Date of Award
Honors Thesis (Open Access)
Colby College. Theater and Dance Dept.
This paper argues that dance devising shares a value system with that of the digital age, justifying the use of a virtual choreographic site to facilitate geographically distributed collaborations. The presence of technology in our social lives, working environments, and creative practices is steadily increasing. Before we passively let technology digitize and make virtual the choreographic process, or before we expedite this seemingly inevitable trajectory, we need to know what the consequences and opportunities might be. Through use of a controlled empirical investigation, this study analyzed the process experience, composition, and post-performance audience response between in-person and remote choreographic collaborations. While the data ultimately presented several implications of choreographing remotely, a digitally-mediated process required the dancers and choreographers to deeply question their dance-making and performance assumptions, a fundamental value of devising practices. As a pedagogical tool, supplementary rehearsal component, or method of facilitating geographically distributed collaborations, digitally-mediated dance devising has a promising future.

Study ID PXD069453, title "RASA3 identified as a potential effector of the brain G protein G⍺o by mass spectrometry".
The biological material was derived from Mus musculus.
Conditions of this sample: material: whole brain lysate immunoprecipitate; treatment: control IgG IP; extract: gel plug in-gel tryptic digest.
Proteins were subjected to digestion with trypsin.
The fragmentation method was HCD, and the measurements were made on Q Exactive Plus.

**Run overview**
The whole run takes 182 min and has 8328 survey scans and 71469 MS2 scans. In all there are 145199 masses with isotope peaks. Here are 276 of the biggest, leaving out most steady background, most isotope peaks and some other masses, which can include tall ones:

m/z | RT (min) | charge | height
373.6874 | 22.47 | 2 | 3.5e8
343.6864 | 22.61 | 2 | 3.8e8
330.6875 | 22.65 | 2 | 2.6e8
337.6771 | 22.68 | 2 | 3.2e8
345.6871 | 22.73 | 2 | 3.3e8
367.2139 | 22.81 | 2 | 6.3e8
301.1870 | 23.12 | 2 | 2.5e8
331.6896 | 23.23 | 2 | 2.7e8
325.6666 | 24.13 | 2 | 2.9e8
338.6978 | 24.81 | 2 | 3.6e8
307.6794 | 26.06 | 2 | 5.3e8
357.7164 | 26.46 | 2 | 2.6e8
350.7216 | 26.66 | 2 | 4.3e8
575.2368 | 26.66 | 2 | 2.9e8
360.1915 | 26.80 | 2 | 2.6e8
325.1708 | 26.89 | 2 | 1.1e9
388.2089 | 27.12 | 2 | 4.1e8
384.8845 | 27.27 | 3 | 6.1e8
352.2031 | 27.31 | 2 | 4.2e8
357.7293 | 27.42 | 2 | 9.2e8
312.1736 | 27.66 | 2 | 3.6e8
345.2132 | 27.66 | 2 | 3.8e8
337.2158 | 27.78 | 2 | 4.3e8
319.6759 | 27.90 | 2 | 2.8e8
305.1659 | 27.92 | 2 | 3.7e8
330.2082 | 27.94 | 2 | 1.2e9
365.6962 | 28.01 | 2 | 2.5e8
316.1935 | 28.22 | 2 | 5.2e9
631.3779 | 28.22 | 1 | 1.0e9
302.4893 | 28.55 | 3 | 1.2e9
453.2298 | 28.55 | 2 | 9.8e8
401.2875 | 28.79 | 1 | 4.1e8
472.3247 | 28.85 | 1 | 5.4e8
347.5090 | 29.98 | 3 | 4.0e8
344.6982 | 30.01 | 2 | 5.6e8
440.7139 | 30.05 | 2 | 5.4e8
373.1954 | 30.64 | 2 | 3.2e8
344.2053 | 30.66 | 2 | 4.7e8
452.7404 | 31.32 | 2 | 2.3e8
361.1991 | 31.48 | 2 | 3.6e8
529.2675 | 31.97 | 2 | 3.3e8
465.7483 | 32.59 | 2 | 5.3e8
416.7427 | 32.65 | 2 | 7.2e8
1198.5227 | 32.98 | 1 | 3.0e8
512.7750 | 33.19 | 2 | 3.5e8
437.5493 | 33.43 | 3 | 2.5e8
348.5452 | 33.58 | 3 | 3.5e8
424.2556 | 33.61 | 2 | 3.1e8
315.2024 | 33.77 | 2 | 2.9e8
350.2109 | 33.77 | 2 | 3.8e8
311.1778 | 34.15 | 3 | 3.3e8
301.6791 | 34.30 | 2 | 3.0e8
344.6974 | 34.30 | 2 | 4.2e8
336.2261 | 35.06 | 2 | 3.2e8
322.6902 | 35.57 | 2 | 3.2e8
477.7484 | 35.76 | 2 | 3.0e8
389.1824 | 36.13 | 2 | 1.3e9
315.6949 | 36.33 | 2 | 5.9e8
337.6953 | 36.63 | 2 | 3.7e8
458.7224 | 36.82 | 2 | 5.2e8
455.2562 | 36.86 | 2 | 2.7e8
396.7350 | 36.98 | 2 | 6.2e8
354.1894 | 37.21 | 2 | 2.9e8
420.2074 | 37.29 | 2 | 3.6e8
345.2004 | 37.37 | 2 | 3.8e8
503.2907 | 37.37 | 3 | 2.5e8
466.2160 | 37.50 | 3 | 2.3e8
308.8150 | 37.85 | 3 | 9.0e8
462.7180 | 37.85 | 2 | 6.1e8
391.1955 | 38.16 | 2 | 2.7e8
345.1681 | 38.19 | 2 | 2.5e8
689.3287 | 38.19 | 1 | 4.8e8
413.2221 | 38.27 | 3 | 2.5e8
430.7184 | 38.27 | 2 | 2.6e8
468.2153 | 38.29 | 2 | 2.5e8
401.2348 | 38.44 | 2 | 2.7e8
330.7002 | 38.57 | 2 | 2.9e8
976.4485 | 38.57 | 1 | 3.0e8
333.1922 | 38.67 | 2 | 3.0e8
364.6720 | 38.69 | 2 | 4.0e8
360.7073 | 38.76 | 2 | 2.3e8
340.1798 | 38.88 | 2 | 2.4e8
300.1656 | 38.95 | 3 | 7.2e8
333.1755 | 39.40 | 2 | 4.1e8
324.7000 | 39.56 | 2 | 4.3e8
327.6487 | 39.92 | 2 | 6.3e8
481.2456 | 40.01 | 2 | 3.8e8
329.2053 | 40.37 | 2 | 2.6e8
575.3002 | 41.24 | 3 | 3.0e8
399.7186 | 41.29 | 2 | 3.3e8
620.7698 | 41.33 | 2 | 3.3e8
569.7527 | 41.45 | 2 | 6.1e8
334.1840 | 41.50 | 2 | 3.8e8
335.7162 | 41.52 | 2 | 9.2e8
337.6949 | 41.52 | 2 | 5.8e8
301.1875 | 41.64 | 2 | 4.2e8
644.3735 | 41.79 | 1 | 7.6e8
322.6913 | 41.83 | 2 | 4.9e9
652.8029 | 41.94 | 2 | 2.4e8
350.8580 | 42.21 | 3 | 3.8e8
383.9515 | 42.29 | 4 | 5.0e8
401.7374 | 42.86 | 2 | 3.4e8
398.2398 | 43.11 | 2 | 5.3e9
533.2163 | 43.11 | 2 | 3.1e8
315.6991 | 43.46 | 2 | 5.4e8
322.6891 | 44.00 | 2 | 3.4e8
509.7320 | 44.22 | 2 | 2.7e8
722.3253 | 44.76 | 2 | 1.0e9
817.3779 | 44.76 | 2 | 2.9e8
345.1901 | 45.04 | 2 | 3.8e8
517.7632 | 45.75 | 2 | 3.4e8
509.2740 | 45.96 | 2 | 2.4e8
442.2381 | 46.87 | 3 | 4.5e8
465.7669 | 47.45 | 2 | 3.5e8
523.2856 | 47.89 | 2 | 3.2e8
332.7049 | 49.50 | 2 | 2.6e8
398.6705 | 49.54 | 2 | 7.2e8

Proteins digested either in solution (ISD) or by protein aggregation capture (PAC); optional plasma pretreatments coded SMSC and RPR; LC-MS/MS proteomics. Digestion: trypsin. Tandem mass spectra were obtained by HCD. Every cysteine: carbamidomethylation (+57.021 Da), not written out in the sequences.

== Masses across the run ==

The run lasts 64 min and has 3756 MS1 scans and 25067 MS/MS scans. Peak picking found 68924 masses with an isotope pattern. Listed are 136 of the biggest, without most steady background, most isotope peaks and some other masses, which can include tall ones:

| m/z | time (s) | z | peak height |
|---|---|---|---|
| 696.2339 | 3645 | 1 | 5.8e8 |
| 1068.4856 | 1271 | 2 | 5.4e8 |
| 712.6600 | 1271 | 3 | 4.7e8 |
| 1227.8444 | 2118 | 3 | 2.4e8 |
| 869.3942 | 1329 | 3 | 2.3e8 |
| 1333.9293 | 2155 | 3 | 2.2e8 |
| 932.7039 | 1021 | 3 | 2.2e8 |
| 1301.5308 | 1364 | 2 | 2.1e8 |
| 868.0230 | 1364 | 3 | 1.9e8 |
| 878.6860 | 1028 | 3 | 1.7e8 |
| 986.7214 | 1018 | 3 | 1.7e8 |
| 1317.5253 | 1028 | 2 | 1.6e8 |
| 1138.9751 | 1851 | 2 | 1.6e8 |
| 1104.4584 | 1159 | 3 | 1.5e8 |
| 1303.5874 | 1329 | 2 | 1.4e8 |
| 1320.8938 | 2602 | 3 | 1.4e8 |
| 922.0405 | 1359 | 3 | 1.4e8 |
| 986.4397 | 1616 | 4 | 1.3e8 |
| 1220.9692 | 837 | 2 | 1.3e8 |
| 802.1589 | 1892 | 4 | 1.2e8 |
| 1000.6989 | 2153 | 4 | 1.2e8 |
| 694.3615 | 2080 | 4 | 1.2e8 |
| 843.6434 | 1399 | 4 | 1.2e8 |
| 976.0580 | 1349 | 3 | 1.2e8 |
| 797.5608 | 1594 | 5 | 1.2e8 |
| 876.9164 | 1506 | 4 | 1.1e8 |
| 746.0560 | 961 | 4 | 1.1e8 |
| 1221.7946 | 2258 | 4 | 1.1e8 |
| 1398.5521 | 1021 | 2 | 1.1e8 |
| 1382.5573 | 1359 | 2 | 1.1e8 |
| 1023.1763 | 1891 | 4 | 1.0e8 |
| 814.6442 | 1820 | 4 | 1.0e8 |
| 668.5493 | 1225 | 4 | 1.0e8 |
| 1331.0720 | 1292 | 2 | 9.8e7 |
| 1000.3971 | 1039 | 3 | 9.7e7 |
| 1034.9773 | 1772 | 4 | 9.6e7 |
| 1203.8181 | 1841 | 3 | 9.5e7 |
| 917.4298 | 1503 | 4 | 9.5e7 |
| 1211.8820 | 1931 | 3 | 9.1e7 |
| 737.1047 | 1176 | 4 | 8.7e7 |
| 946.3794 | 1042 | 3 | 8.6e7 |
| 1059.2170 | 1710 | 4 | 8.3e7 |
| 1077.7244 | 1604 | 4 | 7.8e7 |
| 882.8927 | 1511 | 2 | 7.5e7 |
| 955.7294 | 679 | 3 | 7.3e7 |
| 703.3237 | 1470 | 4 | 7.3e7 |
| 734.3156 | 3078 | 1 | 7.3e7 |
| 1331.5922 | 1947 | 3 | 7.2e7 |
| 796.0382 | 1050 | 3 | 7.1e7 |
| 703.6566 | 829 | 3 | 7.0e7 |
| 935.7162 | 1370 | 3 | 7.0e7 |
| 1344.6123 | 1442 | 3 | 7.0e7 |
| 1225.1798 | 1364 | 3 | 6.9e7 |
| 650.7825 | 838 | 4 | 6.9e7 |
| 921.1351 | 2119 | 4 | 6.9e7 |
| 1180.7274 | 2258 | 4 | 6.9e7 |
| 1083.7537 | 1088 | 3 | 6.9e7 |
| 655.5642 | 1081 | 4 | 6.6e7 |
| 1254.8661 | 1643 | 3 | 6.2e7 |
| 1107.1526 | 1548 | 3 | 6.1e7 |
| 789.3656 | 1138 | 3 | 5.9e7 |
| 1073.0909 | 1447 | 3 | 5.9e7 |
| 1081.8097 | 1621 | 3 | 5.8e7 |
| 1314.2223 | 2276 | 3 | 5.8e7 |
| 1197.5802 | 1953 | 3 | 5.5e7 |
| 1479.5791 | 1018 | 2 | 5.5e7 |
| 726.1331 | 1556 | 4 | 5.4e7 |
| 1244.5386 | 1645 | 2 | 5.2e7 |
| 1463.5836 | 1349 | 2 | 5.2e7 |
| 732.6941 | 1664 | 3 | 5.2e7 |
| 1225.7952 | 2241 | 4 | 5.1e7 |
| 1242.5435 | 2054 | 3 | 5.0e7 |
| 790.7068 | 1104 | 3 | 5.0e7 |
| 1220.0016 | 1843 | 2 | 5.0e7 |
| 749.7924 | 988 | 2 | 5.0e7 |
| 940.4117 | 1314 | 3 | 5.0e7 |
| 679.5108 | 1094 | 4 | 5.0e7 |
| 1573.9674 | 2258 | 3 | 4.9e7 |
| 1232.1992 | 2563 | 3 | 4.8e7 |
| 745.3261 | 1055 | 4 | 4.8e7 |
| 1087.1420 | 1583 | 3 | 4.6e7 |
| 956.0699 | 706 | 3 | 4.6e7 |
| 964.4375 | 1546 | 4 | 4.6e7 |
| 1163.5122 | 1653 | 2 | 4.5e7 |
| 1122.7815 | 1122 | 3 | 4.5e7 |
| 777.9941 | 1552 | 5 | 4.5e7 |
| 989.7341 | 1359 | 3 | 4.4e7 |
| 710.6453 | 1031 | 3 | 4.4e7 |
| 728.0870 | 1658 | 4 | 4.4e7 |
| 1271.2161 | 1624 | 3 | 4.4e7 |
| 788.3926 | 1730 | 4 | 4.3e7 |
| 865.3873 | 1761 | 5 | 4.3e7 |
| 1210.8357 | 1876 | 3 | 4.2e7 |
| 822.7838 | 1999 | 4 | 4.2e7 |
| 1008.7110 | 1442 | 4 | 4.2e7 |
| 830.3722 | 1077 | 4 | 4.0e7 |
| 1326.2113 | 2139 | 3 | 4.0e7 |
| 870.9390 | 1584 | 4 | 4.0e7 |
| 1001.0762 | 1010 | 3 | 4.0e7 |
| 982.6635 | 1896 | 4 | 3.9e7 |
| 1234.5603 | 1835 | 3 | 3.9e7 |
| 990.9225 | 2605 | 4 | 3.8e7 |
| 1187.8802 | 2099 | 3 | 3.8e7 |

non-telematic performance, post-modern, long-distance, statistics, survey, ATLAS.ti
Recommended CitationButler, Kathryn, "Devising from a Distance: a Study of the Difference in Process, Composition, and Audience Response between In-Person and Digitally-Mediated Choreographic Collaborations" (2017). Honors Theses. Paper 863.